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A toast to the Irish spirit

A month to the day after the dramatic tie that set in motion this quite remarkable Irish odyssey, they produced one more standout performance

 Trent Johnston celebrates the comprehensive win with Kyle McCallan and John Mooney , Bangladesh v Ireland, Super Eights, Barbados, April 15, 2007

Trent Johnston: "It's the best all-round performance we've had in the four years I've been with this team"  •  Adrian Dennis/AFP/Getty Images

After heavy defeats to New Zealand and Australia, there was a real danger that an Irish campaign that had contributed so much to an otherwise unremarkable World Cup might fizzle out. But a month to the day after the dramatic tie that set in motion this quite remarkable Irish odyssey, they produced one more standout performance, dismissing a hugely disappointing Bangladesh side in convincing fashion.
After the 91-run debacle on Friday, the minnow-bashers had a field day and Trent Johnston, the Irish captain, admitted that the barbs had served as a big motivational tool ahead of a match that he termed "the mini World Cup". "People were saying a lot of things, and it was important that we bounce back after such a disappointing show against Australia," he said, having contributed 30 brisk runs and two key wickets to the cause. "We've played one good game since beating Pakistan. We're aware of that. A lot of people have spent a lot to come over and watch us play two games. We wanted to put on a show for them."
Johnston also helped his side out at the toss, calling correctly for a change and then watching his opening chisel out an impressive 92-run partnership. New-ball bowlers from England and Australia feasted on the extra bounce at the Kensington Oval, but Bangladesh's pairing of Mashrafe Mortaza and Shahadat Hossain, a late replacement for Syed Rasel, didn't have anything like the same impact.
"It was tough and tricky out there," Johnston said. "They set the platform." William Porterfield, who hadn't kicked on after getting starts in several games, put things right today with a composed 85, an innings that will surely help when he heads for trials with Gloucestershire after the World Cup.
"It was something we spoke about," Porterfield said when asked how it felt to end a run of disastrous starts. "I really enjoyed batting with Jeremy [Bray]. There was some extra bounce, more than what we're used to." After a string of single-digit scores in the Super Eights, Bray played his part with a sedate 31, but it was Porterfield who set the stage for a late onslaught that fetched 77 from the last ten overs.
Having done the hard yards with the bat, Ireland were outstanding in the field, with Boyd Rankin's ability to extract steepling bounce complemented by a tidy and probing spell from Dave Langford-Smith. The support cast was no less impressive. Andrè Botha showed what was missed against Australia and New Zealand, while Kyle McCallan produced another outstanding spell to take his tournament tally to ten wickets at 23.3 and a remarkable economy rate of 3.97.
"He's first-class, and has played 170-odd games for Ireland," Johnston said. "He's the best spinner we have, and my go-to man. He ends up with one or two wickets for 40 no matter what quality of batsman he's up against. You also have to mention the men in the circle, but Kyle's been outstanding this World Cup."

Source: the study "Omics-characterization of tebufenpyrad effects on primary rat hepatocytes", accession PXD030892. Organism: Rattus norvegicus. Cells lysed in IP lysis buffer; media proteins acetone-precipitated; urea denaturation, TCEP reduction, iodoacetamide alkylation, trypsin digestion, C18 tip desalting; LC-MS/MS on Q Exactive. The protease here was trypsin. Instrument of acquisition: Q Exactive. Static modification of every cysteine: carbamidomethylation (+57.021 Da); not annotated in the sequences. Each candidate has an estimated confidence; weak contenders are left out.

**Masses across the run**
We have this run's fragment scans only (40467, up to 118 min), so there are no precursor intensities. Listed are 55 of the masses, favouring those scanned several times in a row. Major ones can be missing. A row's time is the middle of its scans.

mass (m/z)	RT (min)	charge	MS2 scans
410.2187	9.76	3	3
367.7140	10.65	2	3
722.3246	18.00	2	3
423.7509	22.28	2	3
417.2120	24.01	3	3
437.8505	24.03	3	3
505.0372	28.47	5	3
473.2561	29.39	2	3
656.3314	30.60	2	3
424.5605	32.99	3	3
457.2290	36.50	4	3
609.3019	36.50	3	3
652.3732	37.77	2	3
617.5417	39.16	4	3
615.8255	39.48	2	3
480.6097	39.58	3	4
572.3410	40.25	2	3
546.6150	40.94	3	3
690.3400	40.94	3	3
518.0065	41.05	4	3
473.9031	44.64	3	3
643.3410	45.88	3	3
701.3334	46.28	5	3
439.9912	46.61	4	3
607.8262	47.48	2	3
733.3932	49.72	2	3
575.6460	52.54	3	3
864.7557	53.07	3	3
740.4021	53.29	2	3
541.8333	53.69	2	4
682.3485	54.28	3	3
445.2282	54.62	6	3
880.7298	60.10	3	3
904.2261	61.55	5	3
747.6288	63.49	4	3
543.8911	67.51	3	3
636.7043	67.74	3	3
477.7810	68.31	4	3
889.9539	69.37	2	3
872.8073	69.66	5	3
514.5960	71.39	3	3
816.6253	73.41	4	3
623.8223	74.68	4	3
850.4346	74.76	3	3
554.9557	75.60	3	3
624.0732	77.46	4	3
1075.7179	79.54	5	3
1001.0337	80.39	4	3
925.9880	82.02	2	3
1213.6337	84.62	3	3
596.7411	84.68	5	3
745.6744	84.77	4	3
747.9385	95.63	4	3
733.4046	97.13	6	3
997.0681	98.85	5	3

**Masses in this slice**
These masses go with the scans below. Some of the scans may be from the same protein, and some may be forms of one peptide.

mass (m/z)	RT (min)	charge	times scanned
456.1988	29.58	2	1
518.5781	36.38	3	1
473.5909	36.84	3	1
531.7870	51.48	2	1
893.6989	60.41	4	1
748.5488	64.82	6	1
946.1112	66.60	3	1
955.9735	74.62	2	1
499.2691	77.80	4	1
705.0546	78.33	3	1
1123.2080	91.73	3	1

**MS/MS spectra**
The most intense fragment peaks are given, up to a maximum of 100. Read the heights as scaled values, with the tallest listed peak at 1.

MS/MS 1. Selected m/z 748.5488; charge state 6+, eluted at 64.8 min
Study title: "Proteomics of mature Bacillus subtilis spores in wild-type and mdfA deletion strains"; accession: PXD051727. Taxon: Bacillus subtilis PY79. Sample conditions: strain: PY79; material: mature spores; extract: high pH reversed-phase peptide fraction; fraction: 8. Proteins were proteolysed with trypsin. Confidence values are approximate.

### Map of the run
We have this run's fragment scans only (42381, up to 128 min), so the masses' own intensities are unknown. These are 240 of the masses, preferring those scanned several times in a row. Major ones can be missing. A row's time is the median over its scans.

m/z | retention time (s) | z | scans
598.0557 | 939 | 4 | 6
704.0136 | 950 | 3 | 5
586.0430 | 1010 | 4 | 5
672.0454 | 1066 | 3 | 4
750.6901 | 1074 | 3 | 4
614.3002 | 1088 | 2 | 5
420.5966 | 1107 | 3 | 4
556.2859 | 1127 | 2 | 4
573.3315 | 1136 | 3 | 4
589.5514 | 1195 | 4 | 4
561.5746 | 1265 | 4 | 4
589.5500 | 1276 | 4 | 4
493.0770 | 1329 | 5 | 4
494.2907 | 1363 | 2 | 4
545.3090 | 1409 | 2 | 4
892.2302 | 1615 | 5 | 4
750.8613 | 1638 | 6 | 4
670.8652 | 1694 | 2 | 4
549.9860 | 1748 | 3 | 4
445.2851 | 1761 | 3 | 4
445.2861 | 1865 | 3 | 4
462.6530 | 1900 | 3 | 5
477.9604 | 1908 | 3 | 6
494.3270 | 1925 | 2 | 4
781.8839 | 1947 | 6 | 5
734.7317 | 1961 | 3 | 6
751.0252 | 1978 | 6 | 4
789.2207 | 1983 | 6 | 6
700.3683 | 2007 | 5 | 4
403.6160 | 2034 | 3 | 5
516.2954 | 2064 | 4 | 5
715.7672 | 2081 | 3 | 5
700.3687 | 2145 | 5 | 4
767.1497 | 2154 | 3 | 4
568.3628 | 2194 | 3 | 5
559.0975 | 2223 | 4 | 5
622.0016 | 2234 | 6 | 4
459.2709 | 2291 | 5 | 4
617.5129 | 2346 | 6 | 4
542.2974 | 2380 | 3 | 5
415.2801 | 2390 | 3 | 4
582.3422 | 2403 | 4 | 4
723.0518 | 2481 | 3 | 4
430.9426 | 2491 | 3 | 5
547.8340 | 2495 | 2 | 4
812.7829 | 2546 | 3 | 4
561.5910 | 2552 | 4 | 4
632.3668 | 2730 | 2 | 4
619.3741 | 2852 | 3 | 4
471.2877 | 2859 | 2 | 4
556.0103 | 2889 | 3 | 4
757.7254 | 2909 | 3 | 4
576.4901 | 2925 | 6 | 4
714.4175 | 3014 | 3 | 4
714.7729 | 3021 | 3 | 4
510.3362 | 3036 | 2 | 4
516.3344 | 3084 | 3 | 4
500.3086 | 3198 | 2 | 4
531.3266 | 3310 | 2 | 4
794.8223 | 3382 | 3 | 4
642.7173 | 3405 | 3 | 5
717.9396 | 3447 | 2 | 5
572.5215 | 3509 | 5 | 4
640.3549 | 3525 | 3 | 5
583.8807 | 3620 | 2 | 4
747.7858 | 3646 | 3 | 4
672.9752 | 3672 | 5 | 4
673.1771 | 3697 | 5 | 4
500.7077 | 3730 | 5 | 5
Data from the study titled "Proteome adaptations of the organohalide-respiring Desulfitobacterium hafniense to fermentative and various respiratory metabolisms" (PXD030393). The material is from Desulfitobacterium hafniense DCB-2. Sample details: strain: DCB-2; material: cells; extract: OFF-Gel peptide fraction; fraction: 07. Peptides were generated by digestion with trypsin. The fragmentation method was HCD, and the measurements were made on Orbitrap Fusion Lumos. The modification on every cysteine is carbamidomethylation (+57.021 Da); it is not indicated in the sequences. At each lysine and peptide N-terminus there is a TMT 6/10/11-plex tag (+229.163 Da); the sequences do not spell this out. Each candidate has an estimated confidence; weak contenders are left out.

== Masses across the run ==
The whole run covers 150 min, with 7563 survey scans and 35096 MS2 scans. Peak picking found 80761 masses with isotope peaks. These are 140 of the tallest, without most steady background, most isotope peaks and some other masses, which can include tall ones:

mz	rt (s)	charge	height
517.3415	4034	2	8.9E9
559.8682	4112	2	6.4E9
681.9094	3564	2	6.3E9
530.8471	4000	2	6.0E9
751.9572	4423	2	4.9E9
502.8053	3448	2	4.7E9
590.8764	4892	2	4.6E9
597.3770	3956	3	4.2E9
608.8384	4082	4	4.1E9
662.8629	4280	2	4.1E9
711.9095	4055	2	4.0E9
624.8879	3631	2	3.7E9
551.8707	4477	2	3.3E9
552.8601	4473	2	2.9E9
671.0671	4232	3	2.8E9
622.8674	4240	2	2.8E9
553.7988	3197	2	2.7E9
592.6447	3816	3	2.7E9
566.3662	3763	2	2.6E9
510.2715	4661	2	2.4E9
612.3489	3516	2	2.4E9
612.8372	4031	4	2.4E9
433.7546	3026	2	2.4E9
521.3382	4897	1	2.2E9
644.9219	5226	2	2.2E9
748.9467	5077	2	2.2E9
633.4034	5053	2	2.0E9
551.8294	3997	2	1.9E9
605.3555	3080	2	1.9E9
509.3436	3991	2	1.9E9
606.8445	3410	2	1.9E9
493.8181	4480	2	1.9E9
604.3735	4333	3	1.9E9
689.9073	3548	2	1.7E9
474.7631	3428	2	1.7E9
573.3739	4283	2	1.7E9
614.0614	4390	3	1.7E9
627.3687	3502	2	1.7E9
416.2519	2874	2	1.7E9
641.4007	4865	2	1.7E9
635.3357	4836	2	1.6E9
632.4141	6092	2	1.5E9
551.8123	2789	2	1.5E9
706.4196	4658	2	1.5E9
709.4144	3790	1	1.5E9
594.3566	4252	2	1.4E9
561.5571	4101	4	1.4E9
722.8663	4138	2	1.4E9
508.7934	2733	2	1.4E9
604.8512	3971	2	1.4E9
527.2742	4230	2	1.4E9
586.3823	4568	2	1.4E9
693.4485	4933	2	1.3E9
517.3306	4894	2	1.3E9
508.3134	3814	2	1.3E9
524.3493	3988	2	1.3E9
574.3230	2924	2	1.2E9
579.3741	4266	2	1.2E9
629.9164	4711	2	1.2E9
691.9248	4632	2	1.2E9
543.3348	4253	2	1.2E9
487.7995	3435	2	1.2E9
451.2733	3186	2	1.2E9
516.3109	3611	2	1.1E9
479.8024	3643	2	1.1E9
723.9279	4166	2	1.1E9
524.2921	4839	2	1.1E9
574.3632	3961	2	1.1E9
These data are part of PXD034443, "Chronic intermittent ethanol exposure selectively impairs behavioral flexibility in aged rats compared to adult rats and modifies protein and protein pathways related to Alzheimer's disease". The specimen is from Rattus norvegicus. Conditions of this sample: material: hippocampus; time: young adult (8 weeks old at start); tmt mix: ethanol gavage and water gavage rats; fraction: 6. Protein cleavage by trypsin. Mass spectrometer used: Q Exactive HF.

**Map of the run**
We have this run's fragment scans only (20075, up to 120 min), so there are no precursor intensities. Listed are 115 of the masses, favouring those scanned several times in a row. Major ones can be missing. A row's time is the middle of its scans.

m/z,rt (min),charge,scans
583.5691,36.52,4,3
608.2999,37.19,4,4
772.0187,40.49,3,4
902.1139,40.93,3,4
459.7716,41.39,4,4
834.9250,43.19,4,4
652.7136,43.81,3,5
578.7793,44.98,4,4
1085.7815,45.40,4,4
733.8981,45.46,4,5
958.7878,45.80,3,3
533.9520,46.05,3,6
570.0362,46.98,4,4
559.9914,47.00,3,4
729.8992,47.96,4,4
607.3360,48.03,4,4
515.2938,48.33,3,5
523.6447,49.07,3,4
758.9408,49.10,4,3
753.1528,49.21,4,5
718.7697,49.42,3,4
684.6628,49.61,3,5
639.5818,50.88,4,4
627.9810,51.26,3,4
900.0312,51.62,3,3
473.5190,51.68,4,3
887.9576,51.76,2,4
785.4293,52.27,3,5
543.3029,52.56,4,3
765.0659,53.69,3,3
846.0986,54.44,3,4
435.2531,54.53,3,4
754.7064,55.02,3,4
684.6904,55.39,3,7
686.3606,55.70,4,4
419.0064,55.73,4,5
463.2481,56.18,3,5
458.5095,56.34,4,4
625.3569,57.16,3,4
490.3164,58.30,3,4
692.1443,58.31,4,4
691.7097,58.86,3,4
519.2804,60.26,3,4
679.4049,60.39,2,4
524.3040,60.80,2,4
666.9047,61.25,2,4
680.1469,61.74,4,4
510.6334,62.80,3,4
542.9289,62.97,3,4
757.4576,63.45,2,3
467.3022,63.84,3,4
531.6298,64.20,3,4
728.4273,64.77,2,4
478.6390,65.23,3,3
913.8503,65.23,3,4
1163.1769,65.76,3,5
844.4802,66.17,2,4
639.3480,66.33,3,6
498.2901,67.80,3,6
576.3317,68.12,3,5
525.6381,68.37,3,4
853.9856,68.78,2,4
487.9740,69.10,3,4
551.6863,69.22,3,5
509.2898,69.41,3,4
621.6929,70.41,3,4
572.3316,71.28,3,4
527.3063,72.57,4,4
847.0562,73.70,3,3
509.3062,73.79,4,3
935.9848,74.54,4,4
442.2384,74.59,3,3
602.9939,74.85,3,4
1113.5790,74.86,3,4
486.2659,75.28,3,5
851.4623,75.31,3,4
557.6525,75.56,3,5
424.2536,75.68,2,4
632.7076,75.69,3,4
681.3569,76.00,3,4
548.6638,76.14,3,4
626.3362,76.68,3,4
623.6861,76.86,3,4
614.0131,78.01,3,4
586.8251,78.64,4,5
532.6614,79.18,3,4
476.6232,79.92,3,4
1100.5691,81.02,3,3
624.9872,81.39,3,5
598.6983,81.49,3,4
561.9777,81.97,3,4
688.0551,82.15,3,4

Ireland's cause was helped by some cavalier Bangladeshi batting, and Johnston's canny bowling changes merely hastened the slide to defeat. "We knew they were going to come at us hard, and give chances," he said. "We took those chances. It's the best all-round performance we've had in the four years I've been with this team."
With one more game to come against Sri Lanka on Wednesday, Johnston suggested that celebrations might be on the mild side on Sunday night. "We'll maybe have a couple of quiet ales," he said with a grin. "After the Sri Lanka game though, as the coach likes to say, we'll tie the dogs loose." This time he laughed.
Johnston didn't want to look too far ahead when asked about what realistic expectations people might have of Irish cricket. "Beat Sri Lanka on Wednesday," he said with a chuckle. "We're not looking too far ahead. There's a new coach coming in, and he might want to clean the old boys out." After this campaign it is unlikely.
For Adrian Birrell, whose five-year tenure ends on Wednesday, this was another triumph to savour. "I'm proud of what we've achieved," he said. "Five years ago, we were ranked below Denmark, so this is very satisfying for me."
The crowd played their part yet again, and there was good banter going on with the many Indian and Pakistani fans who had made the journey despite the failure of their sides to make it as far as what was anticipated to be a marquee clash. "The applause we got from the Indian and Pakistani fans was great," Johnston said. "The West Indian people have been fantastic wherever we've played, and it was a great spectacle out there today."
Birrell will hope that there's one more farewell gift in the offing against the mighty Sri Lanka, but even if there isn't, he leaves behind a legacy that Phil Simmons will find hard to match. "I'm looking forward to Wednesday, it's my last day at work," Birrell said with a smile. "It's been a long, enjoyable and satisfying journey." Those of us who've been fortunate enough to follow around this team of thoroughly likeable characters, and their fantastic fans, will echo that sentiment.

Dileep Premachandran is associate editor of Cricinfo